The flexibility of the CORE curriculum is ideal for the neurodiverse students at Landmark
For a college that exclusively caters for students who are neurodiverse, including ones with a learning disability, ADHD or autism spectrum disorder, the CORE curriculum is ideal teaching material. The colour coding of the six main themes, the ability to download files that are suitable for text readers, and clickable links all assist with their learning.
Dr Tamara Stenn, Assistant Professor at Landmark College, uses CORE’s The Economy textbook for microeconomics, macroeconomics and 21st century issues in economies that are part of its Communication and Entrepreneurial Leadership BA degree.
“The clickable links really helps them with their learning, and other students love the search function in CORE and how easily they can just bounce to the area that they’re looking for just by using the search,” she says.
“I’ve been using it for three years now and it’s just been really fascinating hearing and learning from students how this has become such an accessible go-to resource for them.”
For Dr Stenn, who is part of the human development and capabilities economic approach, the CORE curriculum offers a more global outlook to economics that cannot be found in traditional textbooks that rely almost wholly on American and European examples.
She has used an example of a family in China that has experienced inequality and compared that to a family in the US that is experiencing inequality, which she says eliminates a lot of the preconceived ideas that people have of others. “You can have a sophisticated economic story coming out from 16th century Morocco which actually has a lot more complexity than anything we’re seeing in the United States,” she says.
Landmark has small classes and teachers go through a course more slowly, for example taking two weeks to cover a unit that a conventional college might cover in a week. This enables teachers to go into more depth and take advantage of the data behind the charts and graphs that lend them to set more complex assignments. “I find I use it a little more slowly than maybe other people use it but we’re more thorough in how we use it,” she says. “You can do applied learning throughout the semester, going back to that same database.”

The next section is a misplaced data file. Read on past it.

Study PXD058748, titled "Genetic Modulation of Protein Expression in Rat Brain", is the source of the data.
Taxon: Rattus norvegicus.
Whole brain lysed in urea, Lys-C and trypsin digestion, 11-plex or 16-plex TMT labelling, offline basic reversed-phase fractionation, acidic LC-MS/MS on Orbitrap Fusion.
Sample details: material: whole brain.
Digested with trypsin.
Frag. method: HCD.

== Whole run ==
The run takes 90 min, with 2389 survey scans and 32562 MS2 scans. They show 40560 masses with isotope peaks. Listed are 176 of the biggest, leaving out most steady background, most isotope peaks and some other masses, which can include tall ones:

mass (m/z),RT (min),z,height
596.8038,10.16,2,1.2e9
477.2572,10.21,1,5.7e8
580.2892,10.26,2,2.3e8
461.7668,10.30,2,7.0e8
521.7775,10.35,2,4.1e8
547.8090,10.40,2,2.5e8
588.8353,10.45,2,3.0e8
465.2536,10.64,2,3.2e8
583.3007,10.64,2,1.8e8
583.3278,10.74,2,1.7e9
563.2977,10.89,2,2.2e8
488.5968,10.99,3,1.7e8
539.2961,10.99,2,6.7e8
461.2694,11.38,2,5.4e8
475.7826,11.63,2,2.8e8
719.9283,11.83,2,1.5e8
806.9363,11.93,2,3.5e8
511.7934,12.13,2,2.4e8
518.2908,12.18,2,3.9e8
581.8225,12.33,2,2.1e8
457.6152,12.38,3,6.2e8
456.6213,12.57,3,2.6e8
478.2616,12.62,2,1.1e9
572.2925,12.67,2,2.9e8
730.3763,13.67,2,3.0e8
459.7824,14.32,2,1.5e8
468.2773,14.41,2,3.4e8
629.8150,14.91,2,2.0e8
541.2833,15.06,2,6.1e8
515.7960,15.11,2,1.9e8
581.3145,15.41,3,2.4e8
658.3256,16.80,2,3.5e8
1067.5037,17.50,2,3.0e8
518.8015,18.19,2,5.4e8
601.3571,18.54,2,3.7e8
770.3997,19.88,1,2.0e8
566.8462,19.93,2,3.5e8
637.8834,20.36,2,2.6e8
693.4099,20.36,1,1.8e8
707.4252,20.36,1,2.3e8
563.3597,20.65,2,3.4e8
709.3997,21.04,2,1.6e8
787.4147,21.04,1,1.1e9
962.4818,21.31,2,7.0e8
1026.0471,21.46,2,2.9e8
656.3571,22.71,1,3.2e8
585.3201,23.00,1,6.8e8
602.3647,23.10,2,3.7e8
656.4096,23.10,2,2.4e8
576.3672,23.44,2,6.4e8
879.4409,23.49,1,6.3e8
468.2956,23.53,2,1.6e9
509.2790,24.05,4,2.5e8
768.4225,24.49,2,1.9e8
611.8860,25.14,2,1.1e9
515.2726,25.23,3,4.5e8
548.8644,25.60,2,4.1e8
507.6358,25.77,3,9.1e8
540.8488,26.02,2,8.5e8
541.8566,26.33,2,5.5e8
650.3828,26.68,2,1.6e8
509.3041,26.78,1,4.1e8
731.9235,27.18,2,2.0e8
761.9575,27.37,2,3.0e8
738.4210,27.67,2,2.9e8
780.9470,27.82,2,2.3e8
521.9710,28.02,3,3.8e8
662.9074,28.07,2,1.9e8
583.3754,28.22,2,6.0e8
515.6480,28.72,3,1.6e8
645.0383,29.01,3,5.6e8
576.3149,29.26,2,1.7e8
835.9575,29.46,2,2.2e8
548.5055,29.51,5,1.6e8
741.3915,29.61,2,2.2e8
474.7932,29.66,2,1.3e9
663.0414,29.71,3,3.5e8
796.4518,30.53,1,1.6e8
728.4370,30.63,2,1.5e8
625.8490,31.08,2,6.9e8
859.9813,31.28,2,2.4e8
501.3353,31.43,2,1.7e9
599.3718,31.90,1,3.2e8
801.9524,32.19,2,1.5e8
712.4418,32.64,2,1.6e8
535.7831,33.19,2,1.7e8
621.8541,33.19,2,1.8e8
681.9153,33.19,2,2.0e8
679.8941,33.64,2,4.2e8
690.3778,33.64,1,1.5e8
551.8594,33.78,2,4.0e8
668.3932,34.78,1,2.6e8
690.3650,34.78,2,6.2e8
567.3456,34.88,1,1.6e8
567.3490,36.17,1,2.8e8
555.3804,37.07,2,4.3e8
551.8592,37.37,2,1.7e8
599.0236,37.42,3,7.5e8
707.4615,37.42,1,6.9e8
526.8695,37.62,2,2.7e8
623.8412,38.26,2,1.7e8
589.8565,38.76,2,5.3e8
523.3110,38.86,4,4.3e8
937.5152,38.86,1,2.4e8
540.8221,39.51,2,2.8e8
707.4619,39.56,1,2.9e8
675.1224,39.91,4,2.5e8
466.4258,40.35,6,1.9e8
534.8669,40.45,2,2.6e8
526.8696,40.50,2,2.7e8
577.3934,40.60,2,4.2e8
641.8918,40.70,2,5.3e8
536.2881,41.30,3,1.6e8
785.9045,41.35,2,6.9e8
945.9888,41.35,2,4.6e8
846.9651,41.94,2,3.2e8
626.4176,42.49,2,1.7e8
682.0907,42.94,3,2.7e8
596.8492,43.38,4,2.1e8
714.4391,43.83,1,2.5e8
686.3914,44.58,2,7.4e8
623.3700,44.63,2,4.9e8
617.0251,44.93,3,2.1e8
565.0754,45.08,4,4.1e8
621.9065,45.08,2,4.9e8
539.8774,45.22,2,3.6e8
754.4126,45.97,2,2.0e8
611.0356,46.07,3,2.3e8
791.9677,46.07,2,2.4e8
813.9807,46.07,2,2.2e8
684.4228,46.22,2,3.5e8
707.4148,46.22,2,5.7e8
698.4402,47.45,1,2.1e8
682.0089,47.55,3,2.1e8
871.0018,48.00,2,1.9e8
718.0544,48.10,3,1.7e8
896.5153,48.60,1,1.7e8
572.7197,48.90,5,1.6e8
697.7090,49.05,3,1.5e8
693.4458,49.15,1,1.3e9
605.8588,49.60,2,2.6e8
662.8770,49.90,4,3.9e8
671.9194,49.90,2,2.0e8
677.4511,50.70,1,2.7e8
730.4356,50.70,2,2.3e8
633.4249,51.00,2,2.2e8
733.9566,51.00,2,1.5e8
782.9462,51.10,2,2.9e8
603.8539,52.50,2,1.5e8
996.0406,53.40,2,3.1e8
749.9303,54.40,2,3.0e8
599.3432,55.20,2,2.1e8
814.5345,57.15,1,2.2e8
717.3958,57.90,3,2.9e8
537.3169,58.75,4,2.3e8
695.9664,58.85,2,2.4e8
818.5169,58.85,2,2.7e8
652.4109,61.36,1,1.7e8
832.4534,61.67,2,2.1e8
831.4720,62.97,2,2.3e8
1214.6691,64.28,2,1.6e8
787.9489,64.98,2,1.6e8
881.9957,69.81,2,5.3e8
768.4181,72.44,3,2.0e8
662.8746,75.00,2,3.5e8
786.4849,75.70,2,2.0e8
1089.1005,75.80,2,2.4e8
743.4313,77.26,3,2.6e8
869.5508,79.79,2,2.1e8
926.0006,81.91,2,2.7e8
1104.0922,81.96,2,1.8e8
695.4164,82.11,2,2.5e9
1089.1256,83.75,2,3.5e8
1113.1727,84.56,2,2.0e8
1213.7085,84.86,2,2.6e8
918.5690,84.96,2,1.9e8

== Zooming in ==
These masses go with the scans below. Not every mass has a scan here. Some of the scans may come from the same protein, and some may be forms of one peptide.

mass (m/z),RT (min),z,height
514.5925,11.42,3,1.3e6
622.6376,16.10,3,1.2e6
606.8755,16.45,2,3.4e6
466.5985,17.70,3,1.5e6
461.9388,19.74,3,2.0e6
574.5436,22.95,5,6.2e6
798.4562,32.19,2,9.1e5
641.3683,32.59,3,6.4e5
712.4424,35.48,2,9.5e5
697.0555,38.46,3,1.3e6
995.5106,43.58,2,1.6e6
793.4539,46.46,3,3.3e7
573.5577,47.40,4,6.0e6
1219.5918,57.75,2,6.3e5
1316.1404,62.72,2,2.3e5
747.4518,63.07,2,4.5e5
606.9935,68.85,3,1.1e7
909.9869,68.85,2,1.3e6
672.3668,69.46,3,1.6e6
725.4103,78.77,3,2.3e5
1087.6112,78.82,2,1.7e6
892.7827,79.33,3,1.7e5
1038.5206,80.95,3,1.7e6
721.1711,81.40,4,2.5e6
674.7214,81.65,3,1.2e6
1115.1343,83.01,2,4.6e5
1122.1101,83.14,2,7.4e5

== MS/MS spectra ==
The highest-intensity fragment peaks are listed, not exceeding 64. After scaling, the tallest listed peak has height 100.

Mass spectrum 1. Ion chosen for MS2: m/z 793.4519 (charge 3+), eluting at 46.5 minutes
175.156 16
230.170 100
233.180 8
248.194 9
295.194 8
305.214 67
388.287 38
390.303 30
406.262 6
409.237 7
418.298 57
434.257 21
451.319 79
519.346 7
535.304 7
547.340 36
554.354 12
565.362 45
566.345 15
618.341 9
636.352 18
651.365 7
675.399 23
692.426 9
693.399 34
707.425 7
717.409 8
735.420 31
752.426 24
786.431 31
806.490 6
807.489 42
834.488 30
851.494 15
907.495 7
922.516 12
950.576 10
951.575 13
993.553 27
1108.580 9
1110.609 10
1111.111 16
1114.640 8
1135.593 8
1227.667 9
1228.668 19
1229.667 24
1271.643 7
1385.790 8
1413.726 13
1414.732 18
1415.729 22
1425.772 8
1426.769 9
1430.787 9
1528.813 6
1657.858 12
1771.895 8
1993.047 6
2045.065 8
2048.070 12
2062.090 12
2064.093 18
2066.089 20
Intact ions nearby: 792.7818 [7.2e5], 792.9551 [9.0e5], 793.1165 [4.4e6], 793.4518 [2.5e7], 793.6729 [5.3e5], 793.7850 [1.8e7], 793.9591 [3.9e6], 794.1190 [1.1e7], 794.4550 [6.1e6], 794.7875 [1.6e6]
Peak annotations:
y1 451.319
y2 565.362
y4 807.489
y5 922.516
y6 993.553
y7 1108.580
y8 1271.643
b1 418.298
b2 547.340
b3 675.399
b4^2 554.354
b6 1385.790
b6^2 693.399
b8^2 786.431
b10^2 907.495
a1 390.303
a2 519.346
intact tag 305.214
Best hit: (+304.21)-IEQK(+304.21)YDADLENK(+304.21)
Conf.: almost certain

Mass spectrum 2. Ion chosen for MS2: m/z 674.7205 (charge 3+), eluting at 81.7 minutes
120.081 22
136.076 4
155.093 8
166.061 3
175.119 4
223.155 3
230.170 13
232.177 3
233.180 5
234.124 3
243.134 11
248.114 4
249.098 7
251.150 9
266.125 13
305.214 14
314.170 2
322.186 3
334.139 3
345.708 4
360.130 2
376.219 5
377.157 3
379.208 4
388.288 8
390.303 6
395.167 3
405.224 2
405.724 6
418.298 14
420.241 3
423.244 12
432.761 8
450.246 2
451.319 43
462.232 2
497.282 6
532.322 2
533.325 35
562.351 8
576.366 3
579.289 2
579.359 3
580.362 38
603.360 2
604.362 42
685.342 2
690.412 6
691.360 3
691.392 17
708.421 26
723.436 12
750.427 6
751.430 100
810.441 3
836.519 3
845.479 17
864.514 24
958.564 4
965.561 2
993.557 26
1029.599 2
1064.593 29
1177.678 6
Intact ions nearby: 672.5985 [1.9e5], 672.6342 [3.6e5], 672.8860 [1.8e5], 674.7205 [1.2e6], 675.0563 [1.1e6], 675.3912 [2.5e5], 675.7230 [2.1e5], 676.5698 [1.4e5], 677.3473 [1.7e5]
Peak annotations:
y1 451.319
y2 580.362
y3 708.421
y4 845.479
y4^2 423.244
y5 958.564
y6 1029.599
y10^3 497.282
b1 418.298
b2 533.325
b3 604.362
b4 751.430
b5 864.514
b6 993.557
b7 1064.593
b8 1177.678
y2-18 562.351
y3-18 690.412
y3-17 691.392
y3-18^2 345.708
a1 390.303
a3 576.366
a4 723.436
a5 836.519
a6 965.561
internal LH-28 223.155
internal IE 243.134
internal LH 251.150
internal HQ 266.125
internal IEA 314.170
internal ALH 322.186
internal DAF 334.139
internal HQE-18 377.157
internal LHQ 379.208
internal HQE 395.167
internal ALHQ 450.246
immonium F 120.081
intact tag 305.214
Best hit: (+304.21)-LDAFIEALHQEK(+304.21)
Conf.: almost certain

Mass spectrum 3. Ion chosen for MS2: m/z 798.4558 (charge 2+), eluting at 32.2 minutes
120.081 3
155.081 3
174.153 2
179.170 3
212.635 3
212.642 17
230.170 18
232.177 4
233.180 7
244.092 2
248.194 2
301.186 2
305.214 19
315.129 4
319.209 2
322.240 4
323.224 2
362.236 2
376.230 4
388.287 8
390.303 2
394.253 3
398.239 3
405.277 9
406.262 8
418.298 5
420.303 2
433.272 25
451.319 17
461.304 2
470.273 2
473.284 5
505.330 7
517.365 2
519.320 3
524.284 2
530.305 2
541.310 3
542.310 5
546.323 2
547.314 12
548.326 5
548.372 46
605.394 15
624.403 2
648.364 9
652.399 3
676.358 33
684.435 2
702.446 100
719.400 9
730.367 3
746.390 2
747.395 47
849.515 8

One element that works particularly well at Landmark is the Capstone units that can be taught as standalone units at the end of a course.
Dr Stenn took the Economics of the Environment unit and worked with her class to apply that to the Comprehensive Energy Plan developed by the US state of Vermont.
“We actually identified that micro wind was an underutilised resource in Vermont that could easily be built into the landscape so that was kind of cool. We presented that report to the state,” she says. She hopes that at some point CORE will be able to include a timeline of the history of economic thought that would benefit her students.
Stenn is herself part of a project called Catalyst 2030, a collaboration of NGOs, social entrepreneurs, intermediaries, funders and academics that is mobilising efforts to achieve the United Nations’ Sustainable Development Goals. She is using CORE materials as part of a mapping project.
More recently she had made use of the CORE Covid-19 Collection that brings together teaching resources focused on the pandemic. It includes materials for remote teaching using CORE’s e-books, an analysis of the Covid-19 outbreak using CORE concepts, as well as assignments, exercises and literature.
“I can use the CORE materials to explain the pandemic and they then reference back to particular chapters in the book. So, it makes it really easy for me to teach the students, some of whom have already done those chapters in other classes,” Dr Stenn says.
Published on 15 September 2021